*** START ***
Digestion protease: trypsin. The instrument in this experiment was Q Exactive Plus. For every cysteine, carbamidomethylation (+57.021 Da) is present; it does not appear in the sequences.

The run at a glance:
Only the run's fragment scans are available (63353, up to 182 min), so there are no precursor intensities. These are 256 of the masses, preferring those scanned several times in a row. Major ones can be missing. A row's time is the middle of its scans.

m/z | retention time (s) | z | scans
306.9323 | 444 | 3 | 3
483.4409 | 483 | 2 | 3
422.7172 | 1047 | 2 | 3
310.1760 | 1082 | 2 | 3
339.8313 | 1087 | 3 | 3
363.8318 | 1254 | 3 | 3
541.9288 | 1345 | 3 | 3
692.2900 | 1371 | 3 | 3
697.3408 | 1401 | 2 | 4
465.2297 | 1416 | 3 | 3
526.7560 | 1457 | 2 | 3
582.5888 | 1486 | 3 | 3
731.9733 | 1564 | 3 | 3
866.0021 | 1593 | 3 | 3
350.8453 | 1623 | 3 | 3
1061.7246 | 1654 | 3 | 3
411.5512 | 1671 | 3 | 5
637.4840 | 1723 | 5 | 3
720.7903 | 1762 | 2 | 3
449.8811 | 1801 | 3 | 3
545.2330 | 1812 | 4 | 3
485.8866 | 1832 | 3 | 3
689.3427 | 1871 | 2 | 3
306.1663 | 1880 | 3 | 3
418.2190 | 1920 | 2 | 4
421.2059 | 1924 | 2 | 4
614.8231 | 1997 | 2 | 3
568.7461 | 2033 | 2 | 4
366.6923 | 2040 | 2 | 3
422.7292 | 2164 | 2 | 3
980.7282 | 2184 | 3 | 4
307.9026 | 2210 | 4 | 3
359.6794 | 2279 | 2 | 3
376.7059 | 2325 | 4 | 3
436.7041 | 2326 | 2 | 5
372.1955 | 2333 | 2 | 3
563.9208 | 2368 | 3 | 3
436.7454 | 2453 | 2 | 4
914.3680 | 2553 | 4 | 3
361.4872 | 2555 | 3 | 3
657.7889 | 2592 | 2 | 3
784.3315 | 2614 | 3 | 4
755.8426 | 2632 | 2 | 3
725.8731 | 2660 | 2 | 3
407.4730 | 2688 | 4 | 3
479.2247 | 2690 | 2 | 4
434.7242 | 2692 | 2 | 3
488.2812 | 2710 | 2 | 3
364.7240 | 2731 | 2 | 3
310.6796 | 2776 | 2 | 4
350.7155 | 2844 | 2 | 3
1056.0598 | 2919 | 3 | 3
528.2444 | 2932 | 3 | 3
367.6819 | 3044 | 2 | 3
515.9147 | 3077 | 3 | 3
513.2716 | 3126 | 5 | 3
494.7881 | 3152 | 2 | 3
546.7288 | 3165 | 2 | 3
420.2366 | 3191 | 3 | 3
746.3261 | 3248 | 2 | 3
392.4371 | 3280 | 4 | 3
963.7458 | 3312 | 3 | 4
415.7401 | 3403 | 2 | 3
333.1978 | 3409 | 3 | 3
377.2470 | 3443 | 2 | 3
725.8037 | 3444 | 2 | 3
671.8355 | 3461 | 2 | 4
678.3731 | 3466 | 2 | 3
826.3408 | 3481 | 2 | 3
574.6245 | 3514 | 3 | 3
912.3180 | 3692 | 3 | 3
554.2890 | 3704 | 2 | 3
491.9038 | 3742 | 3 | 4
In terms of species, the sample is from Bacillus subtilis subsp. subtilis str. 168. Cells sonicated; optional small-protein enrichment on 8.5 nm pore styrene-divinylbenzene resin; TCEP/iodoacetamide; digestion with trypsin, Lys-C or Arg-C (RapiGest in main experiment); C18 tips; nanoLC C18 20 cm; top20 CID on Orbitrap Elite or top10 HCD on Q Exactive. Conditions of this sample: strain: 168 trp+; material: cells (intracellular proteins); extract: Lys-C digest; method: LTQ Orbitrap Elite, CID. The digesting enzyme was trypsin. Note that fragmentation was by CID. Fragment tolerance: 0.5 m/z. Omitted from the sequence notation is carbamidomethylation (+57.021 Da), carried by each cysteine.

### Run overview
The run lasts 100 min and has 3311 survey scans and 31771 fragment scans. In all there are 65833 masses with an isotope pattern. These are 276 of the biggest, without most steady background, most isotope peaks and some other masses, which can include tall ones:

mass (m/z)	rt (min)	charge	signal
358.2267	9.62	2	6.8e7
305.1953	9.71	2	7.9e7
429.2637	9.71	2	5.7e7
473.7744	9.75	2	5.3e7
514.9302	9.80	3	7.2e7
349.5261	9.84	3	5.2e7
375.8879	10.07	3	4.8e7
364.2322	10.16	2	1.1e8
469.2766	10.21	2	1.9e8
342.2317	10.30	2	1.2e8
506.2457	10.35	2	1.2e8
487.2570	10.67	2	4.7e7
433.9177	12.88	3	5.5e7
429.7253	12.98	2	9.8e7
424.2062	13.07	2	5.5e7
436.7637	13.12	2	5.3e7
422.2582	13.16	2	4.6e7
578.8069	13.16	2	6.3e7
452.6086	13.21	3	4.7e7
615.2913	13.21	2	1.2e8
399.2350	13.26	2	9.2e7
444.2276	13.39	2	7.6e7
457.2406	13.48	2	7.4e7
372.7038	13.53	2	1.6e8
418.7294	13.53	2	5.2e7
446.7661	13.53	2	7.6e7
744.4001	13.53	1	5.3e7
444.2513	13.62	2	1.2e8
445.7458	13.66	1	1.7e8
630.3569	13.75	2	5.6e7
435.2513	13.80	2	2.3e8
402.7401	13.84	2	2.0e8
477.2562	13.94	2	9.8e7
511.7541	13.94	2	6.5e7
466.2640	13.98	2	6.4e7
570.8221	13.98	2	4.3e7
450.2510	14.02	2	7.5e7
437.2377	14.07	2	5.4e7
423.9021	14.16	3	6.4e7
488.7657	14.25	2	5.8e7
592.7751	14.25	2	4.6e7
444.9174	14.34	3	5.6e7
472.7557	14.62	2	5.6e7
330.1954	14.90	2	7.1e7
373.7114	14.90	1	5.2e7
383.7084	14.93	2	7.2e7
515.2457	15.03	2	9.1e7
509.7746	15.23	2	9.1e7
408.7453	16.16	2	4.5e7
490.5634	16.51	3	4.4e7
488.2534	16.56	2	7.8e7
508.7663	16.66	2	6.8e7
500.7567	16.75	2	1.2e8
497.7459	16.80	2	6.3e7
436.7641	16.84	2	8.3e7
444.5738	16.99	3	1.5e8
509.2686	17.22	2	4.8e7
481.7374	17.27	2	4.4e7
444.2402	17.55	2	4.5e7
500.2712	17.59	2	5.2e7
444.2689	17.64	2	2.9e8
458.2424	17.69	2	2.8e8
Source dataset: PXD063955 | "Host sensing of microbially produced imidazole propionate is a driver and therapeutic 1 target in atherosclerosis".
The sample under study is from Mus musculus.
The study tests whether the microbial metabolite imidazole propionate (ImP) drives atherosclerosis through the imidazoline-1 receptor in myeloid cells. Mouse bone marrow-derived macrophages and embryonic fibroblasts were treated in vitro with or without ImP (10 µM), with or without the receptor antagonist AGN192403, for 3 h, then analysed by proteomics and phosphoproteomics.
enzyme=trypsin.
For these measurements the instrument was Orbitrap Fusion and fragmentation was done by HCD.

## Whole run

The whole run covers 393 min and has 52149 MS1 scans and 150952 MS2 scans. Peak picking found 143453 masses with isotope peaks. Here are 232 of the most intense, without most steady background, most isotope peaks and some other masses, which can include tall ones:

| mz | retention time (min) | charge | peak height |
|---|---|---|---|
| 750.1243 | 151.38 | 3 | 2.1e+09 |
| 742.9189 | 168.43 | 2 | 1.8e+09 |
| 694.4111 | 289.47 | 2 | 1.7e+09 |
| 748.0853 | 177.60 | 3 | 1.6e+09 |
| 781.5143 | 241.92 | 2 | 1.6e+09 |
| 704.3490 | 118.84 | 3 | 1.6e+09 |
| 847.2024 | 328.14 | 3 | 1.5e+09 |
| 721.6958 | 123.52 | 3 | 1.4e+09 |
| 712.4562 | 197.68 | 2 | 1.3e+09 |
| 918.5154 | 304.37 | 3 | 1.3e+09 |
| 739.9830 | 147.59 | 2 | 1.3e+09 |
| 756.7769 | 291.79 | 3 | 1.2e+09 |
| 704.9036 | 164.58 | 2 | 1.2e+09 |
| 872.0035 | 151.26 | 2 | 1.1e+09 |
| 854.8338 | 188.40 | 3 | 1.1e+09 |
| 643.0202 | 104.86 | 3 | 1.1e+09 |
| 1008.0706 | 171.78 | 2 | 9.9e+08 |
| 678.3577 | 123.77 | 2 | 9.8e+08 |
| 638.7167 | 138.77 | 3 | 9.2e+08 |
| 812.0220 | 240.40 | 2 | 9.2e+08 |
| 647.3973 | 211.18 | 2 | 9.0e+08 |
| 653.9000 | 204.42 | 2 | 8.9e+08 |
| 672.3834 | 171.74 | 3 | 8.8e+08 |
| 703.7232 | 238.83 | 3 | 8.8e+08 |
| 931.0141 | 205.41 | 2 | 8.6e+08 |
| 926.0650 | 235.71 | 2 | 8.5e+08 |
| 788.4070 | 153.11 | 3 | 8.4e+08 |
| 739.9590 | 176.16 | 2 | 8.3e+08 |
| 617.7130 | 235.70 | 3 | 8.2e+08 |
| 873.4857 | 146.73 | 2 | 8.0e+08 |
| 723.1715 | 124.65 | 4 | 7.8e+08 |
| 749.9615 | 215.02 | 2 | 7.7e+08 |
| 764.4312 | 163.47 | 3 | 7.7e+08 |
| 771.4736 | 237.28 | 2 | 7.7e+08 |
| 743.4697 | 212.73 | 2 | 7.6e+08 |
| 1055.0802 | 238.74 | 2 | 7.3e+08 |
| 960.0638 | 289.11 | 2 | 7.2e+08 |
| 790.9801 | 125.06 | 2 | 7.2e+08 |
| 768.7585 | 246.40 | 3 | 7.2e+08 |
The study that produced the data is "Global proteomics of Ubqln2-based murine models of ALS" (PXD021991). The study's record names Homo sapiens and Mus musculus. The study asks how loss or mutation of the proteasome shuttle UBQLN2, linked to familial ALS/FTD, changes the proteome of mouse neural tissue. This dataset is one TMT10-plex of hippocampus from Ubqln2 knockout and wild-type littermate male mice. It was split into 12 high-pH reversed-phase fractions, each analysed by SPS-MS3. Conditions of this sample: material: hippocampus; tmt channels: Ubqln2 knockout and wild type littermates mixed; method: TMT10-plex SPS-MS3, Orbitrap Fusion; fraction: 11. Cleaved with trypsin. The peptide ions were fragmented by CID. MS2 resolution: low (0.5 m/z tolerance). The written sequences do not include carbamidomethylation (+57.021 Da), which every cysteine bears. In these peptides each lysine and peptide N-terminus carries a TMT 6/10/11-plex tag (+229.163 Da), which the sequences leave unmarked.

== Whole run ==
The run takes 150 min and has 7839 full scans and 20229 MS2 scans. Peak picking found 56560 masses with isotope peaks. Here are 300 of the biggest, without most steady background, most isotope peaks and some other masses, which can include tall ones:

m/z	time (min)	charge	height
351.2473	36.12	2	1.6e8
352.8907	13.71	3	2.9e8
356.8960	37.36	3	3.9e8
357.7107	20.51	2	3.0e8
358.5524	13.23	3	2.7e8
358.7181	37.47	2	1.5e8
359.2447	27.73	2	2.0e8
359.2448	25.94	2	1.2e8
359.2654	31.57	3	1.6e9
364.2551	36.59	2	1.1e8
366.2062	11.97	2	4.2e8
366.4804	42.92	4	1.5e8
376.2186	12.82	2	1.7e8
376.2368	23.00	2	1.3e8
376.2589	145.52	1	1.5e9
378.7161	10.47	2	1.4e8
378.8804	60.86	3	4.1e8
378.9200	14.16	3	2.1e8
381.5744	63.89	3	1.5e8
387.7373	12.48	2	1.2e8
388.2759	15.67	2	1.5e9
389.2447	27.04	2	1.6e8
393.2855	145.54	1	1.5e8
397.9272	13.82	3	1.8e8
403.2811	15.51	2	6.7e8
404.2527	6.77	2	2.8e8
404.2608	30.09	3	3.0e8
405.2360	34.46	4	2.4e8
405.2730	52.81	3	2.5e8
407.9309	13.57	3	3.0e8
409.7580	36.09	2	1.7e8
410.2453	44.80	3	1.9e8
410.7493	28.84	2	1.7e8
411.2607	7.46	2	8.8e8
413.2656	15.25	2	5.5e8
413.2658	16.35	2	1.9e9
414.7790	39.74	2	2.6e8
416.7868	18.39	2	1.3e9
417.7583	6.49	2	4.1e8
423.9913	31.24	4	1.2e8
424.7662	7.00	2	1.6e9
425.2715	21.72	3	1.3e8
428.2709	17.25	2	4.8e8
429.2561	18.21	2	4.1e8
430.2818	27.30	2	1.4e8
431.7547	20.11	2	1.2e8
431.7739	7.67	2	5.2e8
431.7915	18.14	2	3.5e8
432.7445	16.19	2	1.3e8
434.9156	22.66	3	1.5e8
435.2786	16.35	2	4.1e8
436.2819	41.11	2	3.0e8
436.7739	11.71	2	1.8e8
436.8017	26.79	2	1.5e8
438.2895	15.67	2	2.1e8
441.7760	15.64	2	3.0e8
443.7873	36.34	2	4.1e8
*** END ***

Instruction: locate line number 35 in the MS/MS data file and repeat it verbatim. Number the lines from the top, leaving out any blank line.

980.7282 | 2184 | 3 | 4